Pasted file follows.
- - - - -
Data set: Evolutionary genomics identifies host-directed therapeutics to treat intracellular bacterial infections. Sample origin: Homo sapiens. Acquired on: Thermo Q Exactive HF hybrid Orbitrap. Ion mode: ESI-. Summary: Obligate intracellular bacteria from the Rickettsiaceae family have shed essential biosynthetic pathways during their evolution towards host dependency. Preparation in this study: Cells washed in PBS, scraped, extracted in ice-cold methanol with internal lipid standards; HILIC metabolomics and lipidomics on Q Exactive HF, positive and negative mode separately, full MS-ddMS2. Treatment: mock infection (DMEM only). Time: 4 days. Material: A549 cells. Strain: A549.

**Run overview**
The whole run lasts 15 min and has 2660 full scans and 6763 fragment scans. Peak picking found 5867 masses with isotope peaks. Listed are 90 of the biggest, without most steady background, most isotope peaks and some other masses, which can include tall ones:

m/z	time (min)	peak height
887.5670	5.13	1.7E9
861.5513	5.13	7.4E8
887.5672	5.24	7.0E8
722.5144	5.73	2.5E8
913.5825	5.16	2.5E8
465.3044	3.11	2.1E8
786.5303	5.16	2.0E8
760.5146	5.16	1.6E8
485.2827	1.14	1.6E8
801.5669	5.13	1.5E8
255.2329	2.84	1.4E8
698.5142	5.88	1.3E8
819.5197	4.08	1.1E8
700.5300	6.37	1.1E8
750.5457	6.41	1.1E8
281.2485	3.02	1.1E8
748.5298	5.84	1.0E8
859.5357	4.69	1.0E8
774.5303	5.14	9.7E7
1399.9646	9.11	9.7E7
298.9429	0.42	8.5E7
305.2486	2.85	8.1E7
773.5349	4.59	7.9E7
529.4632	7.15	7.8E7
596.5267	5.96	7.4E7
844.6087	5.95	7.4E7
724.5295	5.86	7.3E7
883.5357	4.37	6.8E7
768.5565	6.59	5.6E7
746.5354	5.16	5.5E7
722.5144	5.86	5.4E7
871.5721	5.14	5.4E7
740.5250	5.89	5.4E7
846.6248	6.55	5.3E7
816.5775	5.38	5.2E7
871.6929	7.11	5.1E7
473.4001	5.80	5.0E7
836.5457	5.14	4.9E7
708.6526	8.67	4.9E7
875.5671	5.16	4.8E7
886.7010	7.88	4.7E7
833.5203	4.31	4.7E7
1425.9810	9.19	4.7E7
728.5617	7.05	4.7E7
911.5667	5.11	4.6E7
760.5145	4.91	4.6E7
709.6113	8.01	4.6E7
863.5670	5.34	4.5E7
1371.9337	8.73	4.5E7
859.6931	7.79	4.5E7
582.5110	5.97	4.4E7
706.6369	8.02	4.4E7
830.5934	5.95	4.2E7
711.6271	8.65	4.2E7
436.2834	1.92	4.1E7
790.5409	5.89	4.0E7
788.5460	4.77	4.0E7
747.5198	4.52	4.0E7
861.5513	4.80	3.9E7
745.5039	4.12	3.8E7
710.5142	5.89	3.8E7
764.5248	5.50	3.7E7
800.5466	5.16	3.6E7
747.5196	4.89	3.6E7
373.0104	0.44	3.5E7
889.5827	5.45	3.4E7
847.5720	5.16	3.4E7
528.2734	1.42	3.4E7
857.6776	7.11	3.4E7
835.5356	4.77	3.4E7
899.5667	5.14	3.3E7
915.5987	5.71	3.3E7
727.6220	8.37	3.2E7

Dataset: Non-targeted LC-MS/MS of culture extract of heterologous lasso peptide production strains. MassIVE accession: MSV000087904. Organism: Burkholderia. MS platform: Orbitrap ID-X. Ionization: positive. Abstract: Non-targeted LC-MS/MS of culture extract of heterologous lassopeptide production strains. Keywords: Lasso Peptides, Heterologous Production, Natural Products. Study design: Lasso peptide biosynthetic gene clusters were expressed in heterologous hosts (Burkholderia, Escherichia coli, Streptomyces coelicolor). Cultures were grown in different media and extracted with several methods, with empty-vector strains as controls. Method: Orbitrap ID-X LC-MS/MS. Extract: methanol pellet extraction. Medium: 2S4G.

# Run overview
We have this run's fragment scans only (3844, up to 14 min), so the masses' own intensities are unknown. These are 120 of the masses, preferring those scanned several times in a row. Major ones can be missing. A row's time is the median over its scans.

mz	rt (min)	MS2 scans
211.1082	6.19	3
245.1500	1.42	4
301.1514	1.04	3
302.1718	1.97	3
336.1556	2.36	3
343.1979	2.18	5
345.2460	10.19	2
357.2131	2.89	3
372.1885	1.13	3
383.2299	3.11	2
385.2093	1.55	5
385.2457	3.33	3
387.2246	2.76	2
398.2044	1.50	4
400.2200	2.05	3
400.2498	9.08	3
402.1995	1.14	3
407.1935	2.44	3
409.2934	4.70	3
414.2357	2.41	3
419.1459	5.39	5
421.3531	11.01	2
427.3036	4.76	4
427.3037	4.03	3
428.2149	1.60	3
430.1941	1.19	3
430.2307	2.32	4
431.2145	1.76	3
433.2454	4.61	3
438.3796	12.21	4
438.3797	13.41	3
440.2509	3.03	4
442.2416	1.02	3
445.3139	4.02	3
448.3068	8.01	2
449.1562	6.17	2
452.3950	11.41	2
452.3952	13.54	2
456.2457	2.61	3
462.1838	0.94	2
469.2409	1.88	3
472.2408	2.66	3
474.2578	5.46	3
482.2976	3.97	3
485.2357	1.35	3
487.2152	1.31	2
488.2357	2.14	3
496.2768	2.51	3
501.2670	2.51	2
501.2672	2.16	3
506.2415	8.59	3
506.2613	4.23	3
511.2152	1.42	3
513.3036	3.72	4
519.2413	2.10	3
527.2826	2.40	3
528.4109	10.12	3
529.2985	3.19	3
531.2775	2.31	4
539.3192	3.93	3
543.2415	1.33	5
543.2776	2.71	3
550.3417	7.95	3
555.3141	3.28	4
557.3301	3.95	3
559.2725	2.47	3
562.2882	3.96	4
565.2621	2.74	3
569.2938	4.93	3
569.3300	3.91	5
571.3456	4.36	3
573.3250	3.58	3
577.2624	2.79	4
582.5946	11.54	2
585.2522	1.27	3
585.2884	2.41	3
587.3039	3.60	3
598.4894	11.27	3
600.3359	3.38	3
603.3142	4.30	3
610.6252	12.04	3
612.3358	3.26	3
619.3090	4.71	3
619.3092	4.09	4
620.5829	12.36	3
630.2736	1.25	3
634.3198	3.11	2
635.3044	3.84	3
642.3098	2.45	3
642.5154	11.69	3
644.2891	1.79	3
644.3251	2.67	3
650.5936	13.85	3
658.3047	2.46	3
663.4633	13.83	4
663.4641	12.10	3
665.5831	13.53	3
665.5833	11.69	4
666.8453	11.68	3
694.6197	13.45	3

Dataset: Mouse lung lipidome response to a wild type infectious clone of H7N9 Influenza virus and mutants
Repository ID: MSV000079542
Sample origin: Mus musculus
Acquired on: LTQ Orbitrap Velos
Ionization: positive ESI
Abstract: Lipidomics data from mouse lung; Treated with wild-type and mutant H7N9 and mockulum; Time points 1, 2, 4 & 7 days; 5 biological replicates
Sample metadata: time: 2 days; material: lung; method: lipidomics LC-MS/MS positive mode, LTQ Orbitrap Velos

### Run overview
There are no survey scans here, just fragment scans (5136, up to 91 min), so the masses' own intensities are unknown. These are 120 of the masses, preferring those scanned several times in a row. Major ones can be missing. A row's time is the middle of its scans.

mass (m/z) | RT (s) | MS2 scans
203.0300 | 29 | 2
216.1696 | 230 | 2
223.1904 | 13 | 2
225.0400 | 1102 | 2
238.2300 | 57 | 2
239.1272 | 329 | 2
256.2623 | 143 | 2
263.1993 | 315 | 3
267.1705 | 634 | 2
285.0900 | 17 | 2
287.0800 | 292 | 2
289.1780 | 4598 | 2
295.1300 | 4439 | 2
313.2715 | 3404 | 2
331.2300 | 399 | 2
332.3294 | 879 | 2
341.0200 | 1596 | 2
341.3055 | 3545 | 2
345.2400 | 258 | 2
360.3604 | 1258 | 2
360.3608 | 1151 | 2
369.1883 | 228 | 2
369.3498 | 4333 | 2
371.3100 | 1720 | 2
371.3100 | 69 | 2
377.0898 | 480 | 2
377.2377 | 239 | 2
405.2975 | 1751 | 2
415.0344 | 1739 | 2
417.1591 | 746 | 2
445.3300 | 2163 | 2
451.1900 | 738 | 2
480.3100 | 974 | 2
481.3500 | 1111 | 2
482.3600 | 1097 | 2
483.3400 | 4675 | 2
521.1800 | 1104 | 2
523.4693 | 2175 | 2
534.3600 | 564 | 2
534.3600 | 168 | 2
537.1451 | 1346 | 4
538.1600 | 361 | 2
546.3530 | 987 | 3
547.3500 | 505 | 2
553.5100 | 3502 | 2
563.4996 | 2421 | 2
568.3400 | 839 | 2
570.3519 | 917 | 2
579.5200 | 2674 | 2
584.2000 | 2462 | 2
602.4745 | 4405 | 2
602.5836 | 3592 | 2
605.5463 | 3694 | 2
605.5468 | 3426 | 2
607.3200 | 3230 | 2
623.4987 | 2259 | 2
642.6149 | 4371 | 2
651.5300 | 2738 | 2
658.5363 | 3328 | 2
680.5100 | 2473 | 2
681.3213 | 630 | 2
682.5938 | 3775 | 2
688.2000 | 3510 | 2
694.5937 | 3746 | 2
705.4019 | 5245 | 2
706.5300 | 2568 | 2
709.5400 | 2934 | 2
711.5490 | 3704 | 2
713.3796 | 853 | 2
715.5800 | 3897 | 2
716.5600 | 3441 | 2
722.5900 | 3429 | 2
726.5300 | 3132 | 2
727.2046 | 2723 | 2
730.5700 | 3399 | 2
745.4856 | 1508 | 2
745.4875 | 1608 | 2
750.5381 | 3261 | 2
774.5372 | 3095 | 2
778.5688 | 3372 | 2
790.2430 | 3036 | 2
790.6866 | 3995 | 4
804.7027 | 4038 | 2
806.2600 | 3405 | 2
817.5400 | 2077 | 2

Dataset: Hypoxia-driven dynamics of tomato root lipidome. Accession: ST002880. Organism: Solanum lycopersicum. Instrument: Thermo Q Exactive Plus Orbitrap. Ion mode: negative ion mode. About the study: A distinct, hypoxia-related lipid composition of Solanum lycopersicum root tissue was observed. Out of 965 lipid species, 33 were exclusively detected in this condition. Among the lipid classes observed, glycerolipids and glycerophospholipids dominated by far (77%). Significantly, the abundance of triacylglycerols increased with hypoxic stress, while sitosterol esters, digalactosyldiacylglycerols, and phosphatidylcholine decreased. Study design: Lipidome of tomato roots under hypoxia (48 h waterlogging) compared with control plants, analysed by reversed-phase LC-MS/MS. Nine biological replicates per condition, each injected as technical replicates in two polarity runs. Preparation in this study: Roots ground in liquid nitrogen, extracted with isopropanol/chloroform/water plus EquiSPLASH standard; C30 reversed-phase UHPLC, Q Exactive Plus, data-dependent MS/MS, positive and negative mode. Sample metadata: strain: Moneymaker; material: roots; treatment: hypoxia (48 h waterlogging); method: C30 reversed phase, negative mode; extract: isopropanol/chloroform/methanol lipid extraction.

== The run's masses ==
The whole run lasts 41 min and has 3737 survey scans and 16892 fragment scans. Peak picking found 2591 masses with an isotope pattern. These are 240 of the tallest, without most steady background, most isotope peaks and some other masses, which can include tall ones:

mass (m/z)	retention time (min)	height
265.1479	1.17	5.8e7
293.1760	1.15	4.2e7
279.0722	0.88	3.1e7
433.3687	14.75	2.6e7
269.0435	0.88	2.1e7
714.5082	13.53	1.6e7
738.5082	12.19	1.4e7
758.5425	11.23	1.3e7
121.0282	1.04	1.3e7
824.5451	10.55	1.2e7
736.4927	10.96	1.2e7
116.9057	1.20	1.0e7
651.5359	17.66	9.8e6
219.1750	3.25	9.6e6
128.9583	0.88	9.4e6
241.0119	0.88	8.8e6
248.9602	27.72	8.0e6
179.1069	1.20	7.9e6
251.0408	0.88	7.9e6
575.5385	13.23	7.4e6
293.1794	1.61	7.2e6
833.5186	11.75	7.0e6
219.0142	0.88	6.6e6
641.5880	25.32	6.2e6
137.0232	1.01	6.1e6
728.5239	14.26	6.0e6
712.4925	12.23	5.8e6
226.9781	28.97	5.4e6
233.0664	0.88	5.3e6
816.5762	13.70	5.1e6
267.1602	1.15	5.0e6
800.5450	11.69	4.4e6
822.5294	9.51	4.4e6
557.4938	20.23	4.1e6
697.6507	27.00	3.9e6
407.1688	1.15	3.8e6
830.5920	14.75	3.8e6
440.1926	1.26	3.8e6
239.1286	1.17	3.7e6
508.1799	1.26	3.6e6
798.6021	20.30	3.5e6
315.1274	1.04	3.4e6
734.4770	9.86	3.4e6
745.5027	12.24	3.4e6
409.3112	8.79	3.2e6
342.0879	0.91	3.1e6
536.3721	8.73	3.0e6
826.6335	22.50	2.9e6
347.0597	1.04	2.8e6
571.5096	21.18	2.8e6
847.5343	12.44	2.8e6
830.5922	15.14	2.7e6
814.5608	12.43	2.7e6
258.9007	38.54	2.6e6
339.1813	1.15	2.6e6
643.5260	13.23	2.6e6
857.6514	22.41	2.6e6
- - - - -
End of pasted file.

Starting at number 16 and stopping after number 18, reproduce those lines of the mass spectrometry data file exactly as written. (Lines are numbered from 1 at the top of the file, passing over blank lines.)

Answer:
698.5142	5.88	1.3E8
819.5197	4.08	1.1E8
700.5300	6.37	1.1E8